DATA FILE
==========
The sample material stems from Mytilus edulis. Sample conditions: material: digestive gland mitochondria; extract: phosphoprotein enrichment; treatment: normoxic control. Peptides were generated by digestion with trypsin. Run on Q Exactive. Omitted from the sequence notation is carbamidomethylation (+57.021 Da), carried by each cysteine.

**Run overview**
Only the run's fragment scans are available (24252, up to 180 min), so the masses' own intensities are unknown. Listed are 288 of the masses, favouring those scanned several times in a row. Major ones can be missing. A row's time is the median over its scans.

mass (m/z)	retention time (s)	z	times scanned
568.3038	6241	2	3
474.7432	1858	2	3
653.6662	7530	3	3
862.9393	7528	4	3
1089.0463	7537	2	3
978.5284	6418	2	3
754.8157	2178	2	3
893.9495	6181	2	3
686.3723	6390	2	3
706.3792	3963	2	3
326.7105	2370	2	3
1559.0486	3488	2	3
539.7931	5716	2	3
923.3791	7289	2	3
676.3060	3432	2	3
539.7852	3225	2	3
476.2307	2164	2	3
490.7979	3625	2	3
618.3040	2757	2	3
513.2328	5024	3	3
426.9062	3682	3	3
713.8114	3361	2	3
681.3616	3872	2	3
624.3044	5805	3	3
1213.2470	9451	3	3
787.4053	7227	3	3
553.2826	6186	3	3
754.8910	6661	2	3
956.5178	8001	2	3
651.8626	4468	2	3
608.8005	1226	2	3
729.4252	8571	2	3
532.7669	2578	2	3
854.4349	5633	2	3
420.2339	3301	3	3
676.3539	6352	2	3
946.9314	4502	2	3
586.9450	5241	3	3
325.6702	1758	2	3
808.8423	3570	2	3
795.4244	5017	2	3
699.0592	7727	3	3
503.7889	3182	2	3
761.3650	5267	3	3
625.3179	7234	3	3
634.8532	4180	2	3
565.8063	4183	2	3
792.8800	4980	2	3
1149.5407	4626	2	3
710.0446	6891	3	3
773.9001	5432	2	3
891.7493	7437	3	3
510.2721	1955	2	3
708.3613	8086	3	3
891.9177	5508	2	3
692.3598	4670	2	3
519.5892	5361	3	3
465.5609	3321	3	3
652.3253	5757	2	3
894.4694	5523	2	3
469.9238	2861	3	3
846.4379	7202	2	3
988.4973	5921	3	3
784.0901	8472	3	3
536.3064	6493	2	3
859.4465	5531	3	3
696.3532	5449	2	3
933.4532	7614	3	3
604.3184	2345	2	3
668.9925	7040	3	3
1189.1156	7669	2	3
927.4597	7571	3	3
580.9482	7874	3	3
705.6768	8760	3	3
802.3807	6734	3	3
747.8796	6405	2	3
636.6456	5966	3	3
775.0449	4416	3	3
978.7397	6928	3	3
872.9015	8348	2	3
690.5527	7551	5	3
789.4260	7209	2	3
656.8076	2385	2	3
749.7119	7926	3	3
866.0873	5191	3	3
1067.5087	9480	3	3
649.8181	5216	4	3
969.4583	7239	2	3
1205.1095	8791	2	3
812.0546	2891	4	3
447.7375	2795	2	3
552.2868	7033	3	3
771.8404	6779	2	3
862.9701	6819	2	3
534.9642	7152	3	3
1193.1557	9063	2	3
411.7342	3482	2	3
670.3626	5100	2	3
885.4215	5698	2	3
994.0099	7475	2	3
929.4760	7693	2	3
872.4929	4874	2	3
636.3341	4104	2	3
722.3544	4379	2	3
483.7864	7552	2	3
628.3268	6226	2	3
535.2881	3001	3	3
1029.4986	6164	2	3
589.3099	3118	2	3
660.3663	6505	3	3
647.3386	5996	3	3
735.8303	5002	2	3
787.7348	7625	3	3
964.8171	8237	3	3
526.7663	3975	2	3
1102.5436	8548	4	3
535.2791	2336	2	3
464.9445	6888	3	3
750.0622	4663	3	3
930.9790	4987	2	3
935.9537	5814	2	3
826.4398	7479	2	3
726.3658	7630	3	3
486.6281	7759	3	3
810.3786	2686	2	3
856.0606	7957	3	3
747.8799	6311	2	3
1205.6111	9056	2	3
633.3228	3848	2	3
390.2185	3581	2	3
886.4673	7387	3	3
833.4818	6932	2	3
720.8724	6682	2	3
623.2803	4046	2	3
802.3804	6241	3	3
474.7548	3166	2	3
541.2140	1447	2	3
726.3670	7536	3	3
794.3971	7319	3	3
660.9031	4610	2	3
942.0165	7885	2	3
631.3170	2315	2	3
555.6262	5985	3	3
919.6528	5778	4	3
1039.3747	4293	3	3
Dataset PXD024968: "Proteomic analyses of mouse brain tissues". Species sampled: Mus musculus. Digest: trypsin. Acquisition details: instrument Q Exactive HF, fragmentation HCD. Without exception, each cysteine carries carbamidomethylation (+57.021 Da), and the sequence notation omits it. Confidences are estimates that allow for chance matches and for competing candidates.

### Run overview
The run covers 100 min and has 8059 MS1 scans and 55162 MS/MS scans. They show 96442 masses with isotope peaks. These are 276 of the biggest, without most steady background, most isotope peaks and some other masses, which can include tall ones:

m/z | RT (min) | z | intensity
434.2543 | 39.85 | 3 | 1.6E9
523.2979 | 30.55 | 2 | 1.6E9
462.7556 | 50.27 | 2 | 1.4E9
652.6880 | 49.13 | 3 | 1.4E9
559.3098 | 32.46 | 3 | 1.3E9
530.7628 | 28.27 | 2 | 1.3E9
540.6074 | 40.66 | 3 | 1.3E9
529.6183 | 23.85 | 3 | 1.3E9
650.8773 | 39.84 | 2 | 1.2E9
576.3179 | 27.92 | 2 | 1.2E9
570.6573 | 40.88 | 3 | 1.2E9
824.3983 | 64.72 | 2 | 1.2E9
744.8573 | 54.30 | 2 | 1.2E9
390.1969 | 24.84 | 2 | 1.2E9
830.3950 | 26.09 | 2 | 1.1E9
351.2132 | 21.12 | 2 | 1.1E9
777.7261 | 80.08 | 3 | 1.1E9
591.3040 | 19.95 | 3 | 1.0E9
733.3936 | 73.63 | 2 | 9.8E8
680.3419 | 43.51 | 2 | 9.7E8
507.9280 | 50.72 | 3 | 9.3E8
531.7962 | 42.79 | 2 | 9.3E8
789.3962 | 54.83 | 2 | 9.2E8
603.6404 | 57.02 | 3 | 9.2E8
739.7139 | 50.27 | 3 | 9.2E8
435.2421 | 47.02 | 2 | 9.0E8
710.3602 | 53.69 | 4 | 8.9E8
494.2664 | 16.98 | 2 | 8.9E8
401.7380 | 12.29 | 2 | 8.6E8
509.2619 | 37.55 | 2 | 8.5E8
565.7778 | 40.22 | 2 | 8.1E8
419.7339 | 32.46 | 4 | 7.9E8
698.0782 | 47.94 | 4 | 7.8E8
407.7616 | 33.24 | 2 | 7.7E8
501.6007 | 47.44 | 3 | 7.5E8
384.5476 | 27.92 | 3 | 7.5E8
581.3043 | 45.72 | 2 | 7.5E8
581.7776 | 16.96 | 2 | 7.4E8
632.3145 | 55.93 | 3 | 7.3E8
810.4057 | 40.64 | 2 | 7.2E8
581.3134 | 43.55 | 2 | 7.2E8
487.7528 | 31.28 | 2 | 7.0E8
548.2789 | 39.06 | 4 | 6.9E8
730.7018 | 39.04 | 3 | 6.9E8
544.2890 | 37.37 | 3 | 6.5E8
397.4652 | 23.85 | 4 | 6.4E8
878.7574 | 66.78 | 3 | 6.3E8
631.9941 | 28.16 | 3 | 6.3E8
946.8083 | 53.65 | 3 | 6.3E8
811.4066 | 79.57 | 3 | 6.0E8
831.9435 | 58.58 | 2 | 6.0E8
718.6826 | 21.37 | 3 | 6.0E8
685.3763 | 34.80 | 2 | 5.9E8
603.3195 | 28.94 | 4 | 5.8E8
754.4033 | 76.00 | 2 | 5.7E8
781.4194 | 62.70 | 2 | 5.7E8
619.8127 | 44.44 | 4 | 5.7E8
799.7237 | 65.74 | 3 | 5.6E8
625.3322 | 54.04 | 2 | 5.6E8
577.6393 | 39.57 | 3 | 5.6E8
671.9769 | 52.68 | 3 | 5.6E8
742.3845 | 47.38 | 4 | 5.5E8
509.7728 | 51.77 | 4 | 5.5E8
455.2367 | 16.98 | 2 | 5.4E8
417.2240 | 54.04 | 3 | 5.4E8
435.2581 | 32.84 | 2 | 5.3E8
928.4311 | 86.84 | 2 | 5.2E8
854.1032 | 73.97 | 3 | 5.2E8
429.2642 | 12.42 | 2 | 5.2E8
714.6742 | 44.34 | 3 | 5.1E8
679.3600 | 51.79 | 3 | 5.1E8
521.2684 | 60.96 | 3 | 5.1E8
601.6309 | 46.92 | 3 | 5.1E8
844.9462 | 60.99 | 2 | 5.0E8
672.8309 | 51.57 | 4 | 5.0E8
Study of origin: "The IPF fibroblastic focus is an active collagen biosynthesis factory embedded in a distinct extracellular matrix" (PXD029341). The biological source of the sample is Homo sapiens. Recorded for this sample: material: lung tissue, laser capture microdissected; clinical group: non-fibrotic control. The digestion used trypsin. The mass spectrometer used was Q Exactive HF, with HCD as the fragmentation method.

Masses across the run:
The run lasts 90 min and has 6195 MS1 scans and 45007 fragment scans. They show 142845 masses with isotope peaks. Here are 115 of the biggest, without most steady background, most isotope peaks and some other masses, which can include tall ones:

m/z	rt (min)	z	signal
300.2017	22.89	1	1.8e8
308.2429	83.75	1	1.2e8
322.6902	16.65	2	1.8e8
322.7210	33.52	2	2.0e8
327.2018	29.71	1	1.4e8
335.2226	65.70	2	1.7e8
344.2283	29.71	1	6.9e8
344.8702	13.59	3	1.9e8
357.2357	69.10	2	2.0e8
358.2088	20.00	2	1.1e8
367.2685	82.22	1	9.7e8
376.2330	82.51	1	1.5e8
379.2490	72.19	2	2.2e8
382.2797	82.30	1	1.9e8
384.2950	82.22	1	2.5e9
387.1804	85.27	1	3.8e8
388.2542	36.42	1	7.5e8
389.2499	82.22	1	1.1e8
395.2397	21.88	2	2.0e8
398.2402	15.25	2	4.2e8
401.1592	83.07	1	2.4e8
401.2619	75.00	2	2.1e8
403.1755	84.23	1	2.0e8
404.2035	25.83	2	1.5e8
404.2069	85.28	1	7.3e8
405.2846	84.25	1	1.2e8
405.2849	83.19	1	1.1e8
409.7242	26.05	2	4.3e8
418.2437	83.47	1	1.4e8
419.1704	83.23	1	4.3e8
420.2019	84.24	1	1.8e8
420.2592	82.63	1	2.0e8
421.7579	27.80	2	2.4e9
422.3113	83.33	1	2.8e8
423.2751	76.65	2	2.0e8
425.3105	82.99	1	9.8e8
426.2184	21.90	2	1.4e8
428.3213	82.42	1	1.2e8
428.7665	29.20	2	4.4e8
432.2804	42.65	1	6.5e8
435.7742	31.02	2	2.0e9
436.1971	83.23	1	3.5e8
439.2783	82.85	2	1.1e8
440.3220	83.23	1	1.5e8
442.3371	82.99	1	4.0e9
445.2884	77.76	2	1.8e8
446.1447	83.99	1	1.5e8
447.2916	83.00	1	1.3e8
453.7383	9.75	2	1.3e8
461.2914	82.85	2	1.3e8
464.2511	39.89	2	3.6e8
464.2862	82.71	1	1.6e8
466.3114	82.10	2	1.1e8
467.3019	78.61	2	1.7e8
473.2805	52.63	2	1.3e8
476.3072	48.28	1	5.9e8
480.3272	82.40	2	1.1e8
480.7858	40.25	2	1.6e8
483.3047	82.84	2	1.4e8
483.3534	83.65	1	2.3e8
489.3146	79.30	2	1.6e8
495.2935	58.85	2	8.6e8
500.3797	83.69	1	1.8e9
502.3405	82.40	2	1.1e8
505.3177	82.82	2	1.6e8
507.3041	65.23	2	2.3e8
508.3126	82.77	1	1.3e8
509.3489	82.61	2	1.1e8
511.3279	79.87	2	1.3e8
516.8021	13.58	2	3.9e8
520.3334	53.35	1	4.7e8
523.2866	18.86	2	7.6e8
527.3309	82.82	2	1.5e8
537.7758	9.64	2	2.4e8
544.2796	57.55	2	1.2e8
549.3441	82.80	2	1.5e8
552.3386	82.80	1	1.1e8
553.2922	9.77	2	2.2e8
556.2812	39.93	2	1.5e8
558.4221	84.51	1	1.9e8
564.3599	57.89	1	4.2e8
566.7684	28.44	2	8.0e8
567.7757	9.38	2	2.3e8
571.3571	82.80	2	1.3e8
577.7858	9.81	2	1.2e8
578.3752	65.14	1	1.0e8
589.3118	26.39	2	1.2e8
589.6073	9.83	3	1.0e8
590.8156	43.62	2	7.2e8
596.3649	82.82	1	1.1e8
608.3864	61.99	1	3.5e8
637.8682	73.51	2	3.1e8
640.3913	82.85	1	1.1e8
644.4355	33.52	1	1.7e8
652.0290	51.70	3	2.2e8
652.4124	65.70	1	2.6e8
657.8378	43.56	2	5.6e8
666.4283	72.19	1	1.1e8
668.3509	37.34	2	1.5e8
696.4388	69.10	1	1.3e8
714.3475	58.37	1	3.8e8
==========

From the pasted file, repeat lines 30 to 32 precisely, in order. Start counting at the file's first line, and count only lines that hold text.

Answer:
787.4053	7227	3	3
553.2826	6186	3	3
754.8910	6661	2	3